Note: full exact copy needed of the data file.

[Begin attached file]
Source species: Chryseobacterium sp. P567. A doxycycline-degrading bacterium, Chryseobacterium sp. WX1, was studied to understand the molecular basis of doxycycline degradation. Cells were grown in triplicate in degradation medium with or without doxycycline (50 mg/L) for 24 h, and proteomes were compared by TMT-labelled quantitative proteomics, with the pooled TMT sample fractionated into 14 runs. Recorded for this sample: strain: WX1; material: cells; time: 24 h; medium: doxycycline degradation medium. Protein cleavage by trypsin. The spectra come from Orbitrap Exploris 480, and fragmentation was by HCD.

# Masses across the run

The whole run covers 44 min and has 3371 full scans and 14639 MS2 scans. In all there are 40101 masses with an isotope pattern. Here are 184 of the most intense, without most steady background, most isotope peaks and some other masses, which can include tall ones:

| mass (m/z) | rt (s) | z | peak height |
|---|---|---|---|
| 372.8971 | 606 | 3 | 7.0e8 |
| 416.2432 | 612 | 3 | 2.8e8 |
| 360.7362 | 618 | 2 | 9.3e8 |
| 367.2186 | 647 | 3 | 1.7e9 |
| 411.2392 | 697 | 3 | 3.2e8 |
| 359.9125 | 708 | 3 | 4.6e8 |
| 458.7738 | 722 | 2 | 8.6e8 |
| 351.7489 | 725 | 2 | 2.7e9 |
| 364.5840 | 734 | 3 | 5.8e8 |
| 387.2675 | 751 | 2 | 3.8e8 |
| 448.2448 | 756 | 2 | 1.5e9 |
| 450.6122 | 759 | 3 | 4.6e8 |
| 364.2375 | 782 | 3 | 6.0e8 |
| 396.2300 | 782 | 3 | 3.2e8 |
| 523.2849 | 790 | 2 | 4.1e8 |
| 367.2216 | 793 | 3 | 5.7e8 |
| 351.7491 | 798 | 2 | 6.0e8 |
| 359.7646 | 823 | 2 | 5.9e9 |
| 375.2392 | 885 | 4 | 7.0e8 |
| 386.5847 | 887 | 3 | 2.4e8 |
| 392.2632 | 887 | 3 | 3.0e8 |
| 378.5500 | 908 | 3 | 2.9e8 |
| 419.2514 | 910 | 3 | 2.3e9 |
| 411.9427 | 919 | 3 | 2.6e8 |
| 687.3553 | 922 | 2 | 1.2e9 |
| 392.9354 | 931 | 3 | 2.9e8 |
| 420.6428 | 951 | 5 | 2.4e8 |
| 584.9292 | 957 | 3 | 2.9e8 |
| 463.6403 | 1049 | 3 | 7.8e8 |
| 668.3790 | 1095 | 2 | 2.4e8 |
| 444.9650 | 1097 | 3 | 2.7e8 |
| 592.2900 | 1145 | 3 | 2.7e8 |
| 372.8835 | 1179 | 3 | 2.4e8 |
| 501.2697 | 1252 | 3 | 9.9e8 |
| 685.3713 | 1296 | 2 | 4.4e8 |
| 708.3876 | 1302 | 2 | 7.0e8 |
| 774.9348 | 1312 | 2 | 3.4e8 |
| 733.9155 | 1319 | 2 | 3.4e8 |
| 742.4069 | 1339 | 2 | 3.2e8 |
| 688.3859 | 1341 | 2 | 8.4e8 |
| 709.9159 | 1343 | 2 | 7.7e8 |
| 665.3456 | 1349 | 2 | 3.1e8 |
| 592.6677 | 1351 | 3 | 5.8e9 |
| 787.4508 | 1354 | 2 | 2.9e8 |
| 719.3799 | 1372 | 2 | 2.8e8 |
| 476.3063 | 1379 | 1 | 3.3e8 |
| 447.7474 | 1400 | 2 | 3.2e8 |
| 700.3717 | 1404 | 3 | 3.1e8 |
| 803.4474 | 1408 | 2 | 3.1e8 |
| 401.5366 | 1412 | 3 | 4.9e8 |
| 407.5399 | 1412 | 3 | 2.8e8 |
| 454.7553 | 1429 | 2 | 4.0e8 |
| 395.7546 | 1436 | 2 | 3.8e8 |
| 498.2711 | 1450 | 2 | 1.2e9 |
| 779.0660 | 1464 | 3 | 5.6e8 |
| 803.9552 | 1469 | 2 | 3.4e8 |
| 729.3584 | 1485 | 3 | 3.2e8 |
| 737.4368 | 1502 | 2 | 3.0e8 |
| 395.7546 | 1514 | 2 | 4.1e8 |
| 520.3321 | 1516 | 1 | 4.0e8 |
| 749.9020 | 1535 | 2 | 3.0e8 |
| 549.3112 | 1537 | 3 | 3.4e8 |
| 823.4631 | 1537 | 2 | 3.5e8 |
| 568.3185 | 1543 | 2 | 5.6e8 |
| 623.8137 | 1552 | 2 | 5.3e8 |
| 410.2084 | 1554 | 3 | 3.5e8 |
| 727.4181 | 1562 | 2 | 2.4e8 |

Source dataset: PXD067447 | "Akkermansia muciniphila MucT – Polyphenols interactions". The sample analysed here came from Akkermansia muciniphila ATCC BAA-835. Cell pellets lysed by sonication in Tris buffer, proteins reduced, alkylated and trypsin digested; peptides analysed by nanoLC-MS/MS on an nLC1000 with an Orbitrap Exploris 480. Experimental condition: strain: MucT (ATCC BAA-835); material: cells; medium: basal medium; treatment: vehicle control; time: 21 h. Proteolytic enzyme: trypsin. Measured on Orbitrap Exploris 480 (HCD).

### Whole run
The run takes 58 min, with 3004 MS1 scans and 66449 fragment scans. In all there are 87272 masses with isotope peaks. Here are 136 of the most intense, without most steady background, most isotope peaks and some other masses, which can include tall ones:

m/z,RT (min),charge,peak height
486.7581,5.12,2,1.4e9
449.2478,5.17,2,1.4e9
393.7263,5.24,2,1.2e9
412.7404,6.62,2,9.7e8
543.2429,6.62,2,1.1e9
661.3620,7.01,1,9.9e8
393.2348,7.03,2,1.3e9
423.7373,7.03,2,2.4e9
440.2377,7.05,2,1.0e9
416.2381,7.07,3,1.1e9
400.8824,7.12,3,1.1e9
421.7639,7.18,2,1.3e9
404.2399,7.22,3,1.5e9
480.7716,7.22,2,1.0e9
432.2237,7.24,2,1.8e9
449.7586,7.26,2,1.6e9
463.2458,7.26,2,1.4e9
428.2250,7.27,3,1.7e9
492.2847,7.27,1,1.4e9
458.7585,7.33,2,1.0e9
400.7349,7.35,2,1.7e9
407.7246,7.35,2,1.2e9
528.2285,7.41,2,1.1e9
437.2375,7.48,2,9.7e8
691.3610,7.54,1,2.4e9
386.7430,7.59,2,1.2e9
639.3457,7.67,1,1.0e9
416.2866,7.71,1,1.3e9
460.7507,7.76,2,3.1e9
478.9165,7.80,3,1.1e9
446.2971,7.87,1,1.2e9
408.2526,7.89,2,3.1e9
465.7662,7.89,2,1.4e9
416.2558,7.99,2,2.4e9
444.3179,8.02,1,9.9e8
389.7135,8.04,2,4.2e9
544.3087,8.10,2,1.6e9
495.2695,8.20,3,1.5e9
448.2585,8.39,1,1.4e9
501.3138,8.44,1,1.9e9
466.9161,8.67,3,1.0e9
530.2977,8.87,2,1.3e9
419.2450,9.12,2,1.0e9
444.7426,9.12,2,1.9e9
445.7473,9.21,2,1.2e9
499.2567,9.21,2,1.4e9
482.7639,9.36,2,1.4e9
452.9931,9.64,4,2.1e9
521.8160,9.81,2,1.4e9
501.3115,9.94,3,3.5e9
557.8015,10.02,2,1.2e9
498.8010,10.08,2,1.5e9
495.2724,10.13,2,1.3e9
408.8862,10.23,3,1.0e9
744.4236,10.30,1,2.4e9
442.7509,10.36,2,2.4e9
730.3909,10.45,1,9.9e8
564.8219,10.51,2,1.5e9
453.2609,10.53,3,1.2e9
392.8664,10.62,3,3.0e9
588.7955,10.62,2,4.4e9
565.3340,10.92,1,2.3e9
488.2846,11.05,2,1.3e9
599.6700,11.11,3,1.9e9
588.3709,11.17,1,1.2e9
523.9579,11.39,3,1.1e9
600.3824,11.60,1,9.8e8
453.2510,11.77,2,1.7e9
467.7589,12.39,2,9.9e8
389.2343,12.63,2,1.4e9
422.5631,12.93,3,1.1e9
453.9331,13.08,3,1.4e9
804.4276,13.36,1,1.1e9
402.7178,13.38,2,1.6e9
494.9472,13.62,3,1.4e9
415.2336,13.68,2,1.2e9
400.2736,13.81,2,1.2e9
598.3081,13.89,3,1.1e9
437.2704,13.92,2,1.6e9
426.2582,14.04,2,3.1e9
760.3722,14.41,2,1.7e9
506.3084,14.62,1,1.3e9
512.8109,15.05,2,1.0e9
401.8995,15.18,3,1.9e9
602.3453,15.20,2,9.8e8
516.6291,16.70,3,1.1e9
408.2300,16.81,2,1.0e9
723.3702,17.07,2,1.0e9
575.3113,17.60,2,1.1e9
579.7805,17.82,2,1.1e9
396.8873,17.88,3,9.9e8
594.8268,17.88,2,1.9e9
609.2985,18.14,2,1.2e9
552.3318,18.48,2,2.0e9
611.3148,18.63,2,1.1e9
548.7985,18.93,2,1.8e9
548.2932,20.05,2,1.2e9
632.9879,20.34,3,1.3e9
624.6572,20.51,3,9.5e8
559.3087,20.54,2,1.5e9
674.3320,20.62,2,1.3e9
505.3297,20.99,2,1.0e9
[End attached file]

Source species: Chryseobacterium sp. P567. A doxycycline-degrading bacterium, Chryseobacterium sp. WX1, was studied to understand the molecular basis of doxycycline degradation. Cells were grown in triplicate in degradation medium with or without doxycycline (50 mg/L) for 24 h, and proteomes were compared by TMT-labelled quantitative proteomics, with the pooled TMT sample fractionated into 14 runs. Recorded for this sample: strain: WX1; material: cells; time: 24 h; medium: doxycycline degradation medium. Protein cleavage by trypsin. The spectra come from Orbitrap Exploris 480, and fragmentation was by HCD.

# Masses across the run

The whole run covers 44 min and has 3371 full scans and 14639 MS2 scans. In all there are 40101 masses with an isotope pattern. Here are 184 of the most intense, without most steady background, most isotope peaks and some other masses, which can include tall ones:

| mass (m/z) | rt (s) | z | peak height |
|---|---|---|---|
| 372.8971 | 606 | 3 | 7.0e8 |
| 416.2432 | 612 | 3 | 2.8e8 |
| 360.7362 | 618 | 2 | 9.3e8 |
| 367.2186 | 647 | 3 | 1.7e9 |
| 411.2392 | 697 | 3 | 3.2e8 |
| 359.9125 | 708 | 3 | 4.6e8 |
| 458.7738 | 722 | 2 | 8.6e8 |
| 351.7489 | 725 | 2 | 2.7e9 |
| 364.5840 | 734 | 3 | 5.8e8 |
| 387.2675 | 751 | 2 | 3.8e8 |
| 448.2448 | 756 | 2 | 1.5e9 |
| 450.6122 | 759 | 3 | 4.6e8 |
| 364.2375 | 782 | 3 | 6.0e8 |
| 396.2300 | 782 | 3 | 3.2e8 |
| 523.2849 | 790 | 2 | 4.1e8 |
| 367.2216 | 793 | 3 | 5.7e8 |
| 351.7491 | 798 | 2 | 6.0e8 |
| 359.7646 | 823 | 2 | 5.9e9 |
| 375.2392 | 885 | 4 | 7.0e8 |
| 386.5847 | 887 | 3 | 2.4e8 |
| 392.2632 | 887 | 3 | 3.0e8 |
| 378.5500 | 908 | 3 | 2.9e8 |
| 419.2514 | 910 | 3 | 2.3e9 |
| 411.9427 | 919 | 3 | 2.6e8 |
| 687.3553 | 922 | 2 | 1.2e9 |
| 392.9354 | 931 | 3 | 2.9e8 |
| 420.6428 | 951 | 5 | 2.4e8 |
| 584.9292 | 957 | 3 | 2.9e8 |
| 463.6403 | 1049 | 3 | 7.8e8 |
| 668.3790 | 1095 | 2 | 2.4e8 |
| 444.9650 | 1097 | 3 | 2.7e8 |
| 592.2900 | 1145 | 3 | 2.7e8 |
| 372.8835 | 1179 | 3 | 2.4e8 |
| 501.2697 | 1252 | 3 | 9.9e8 |
| 685.3713 | 1296 | 2 | 4.4e8 |
| 708.3876 | 1302 | 2 | 7.0e8 |
| 774.9348 | 1312 | 2 | 3.4e8 |
| 733.9155 | 1319 | 2 | 3.4e8 |
| 742.4069 | 1339 | 2 | 3.2e8 |
| 688.3859 | 1341 | 2 | 8.4e8 |
| 709.9159 | 1343 | 2 | 7.7e8 |
| 665.3456 | 1349 | 2 | 3.1e8 |
| 592.6677 | 1351 | 3 | 5.8e9 |
| 787.4508 | 1354 | 2 | 2.9e8 |
| 719.3799 | 1372 | 2 | 2.8e8 |
| 476.3063 | 1379 | 1 | 3.3e8 |
| 447.7474 | 1400 | 2 | 3.2e8 |
| 700.3717 | 1404 | 3 | 3.1e8 |
| 803.4474 | 1408 | 2 | 3.1e8 |
| 401.5366 | 1412 | 3 | 4.9e8 |
| 407.5399 | 1412 | 3 | 2.8e8 |
| 454.7553 | 1429 | 2 | 4.0e8 |
| 395.7546 | 1436 | 2 | 3.8e8 |
| 498.2711 | 1450 | 2 | 1.2e9 |
| 779.0660 | 1464 | 3 | 5.6e8 |
| 803.9552 | 1469 | 2 | 3.4e8 |
| 729.3584 | 1485 | 3 | 3.2e8 |
| 737.4368 | 1502 | 2 | 3.0e8 |
| 395.7546 | 1514 | 2 | 4.1e8 |
| 520.3321 | 1516 | 1 | 4.0e8 |
| 749.9020 | 1535 | 2 | 3.0e8 |
| 549.3112 | 1537 | 3 | 3.4e8 |
| 823.4631 | 1537 | 2 | 3.5e8 |
| 568.3185 | 1543 | 2 | 5.6e8 |
| 623.8137 | 1552 | 2 | 5.3e8 |
| 410.2084 | 1554 | 3 | 3.5e8 |
| 727.4181 | 1562 | 2 | 2.4e8 |

Source dataset: PXD067447 | "Akkermansia muciniphila MucT – Polyphenols interactions". The sample analysed here came from Akkermansia muciniphila ATCC BAA-835. Cell pellets lysed by sonication in Tris buffer, proteins reduced, alkylated and trypsin digested; peptides analysed by nanoLC-MS/MS on an nLC1000 with an Orbitrap Exploris 480. Experimental condition: strain: MucT (ATCC BAA-835); material: cells; medium: basal medium; treatment: vehicle control; time: 21 h. Proteolytic enzyme: trypsin. Measured on Orbitrap Exploris 480 (HCD).

### Whole run
The run takes 58 min, with 3004 MS1 scans and 66449 fragment scans. In all there are 87272 masses with isotope peaks. Here are 136 of the most intense, without most steady background, most isotope peaks and some other masses, which can include tall ones:

m/z,RT (min),charge,peak height
486.7581,5.12,2,1.4e9
449.2478,5.17,2,1.4e9
393.7263,5.24,2,1.2e9
412.7404,6.62,2,9.7e8
543.2429,6.62,2,1.1e9
661.3620,7.01,1,9.9e8
393.2348,7.03,2,1.3e9
423.7373,7.03,2,2.4e9
440.2377,7.05,2,1.0e9
416.2381,7.07,3,1.1e9
400.8824,7.12,3,1.1e9
421.7639,7.18,2,1.3e9
404.2399,7.22,3,1.5e9
480.7716,7.22,2,1.0e9
432.2237,7.24,2,1.8e9
449.7586,7.26,2,1.6e9
463.2458,7.26,2,1.4e9
428.2250,7.27,3,1.7e9
492.2847,7.27,1,1.4e9
458.7585,7.33,2,1.0e9
400.7349,7.35,2,1.7e9
407.7246,7.35,2,1.2e9
528.2285,7.41,2,1.1e9
437.2375,7.48,2,9.7e8
691.3610,7.54,1,2.4e9
386.7430,7.59,2,1.2e9
639.3457,7.67,1,1.0e9
416.2866,7.71,1,1.3e9
460.7507,7.76,2,3.1e9
478.9165,7.80,3,1.1e9
446.2971,7.87,1,1.2e9
408.2526,7.89,2,3.1e9
465.7662,7.89,2,1.4e9
416.2558,7.99,2,2.4e9
444.3179,8.02,1,9.9e8
389.7135,8.04,2,4.2e9
544.3087,8.10,2,1.6e9
495.2695,8.20,3,1.5e9
448.2585,8.39,1,1.4e9
501.3138,8.44,1,1.9e9
466.9161,8.67,3,1.0e9
530.2977,8.87,2,1.3e9
419.2450,9.12,2,1.0e9
444.7426,9.12,2,1.9e9
445.7473,9.21,2,1.2e9
499.2567,9.21,2,1.4e9
482.7639,9.36,2,1.4e9
452.9931,9.64,4,2.1e9
521.8160,9.81,2,1.4e9
501.3115,9.94,3,3.5e9
557.8015,10.02,2,1.2e9
498.8010,10.08,2,1.5e9
495.2724,10.13,2,1.3e9
408.8862,10.23,3,1.0e9
744.4236,10.30,1,2.4e9
442.7509,10.36,2,2.4e9
730.3909,10.45,1,9.9e8
564.8219,10.51,2,1.5e9
453.2609,10.53,3,1.2e9
392.8664,10.62,3,3.0e9
588.7955,10.62,2,4.4e9
565.3340,10.92,1,2.3e9
488.2846,11.05,2,1.3e9
599.6700,11.11,3,1.9e9
588.3709,11.17,1,1.2e9
523.9579,11.39,3,1.1e9
600.3824,11.60,1,9.8e8
453.2510,11.77,2,1.7e9
467.7589,12.39,2,9.9e8
389.2343,12.63,2,1.4e9
422.5631,12.93,3,1.1e9
453.9331,13.08,3,1.4e9
804.4276,13.36,1,1.1e9
402.7178,13.38,2,1.6e9
494.9472,13.62,3,1.4e9
415.2336,13.68,2,1.2e9
400.2736,13.81,2,1.2e9
598.3081,13.89,3,1.1e9
437.2704,13.92,2,1.6e9
426.2582,14.04,2,3.1e9
760.3722,14.41,2,1.7e9
506.3084,14.62,1,1.3e9
512.8109,15.05,2,1.0e9
401.8995,15.18,3,1.9e9
602.3453,15.20,2,9.8e8
516.6291,16.70,3,1.1e9
408.2300,16.81,2,1.0e9
723.3702,17.07,2,1.0e9
575.3113,17.60,2,1.1e9
579.7805,17.82,2,1.1e9
396.8873,17.88,3,9.9e8
594.8268,17.88,2,1.9e9
609.2985,18.14,2,1.2e9
552.3318,18.48,2,2.0e9
611.3148,18.63,2,1.1e9
548.7985,18.93,2,1.8e9
548.2932,20.05,2,1.2e9
632.9879,20.34,3,1.3e9
624.6572,20.51,3,9.5e8
559.3087,20.54,2,1.5e9
674.3320,20.62,2,1.3e9
505.3297,20.99,2,1.0e9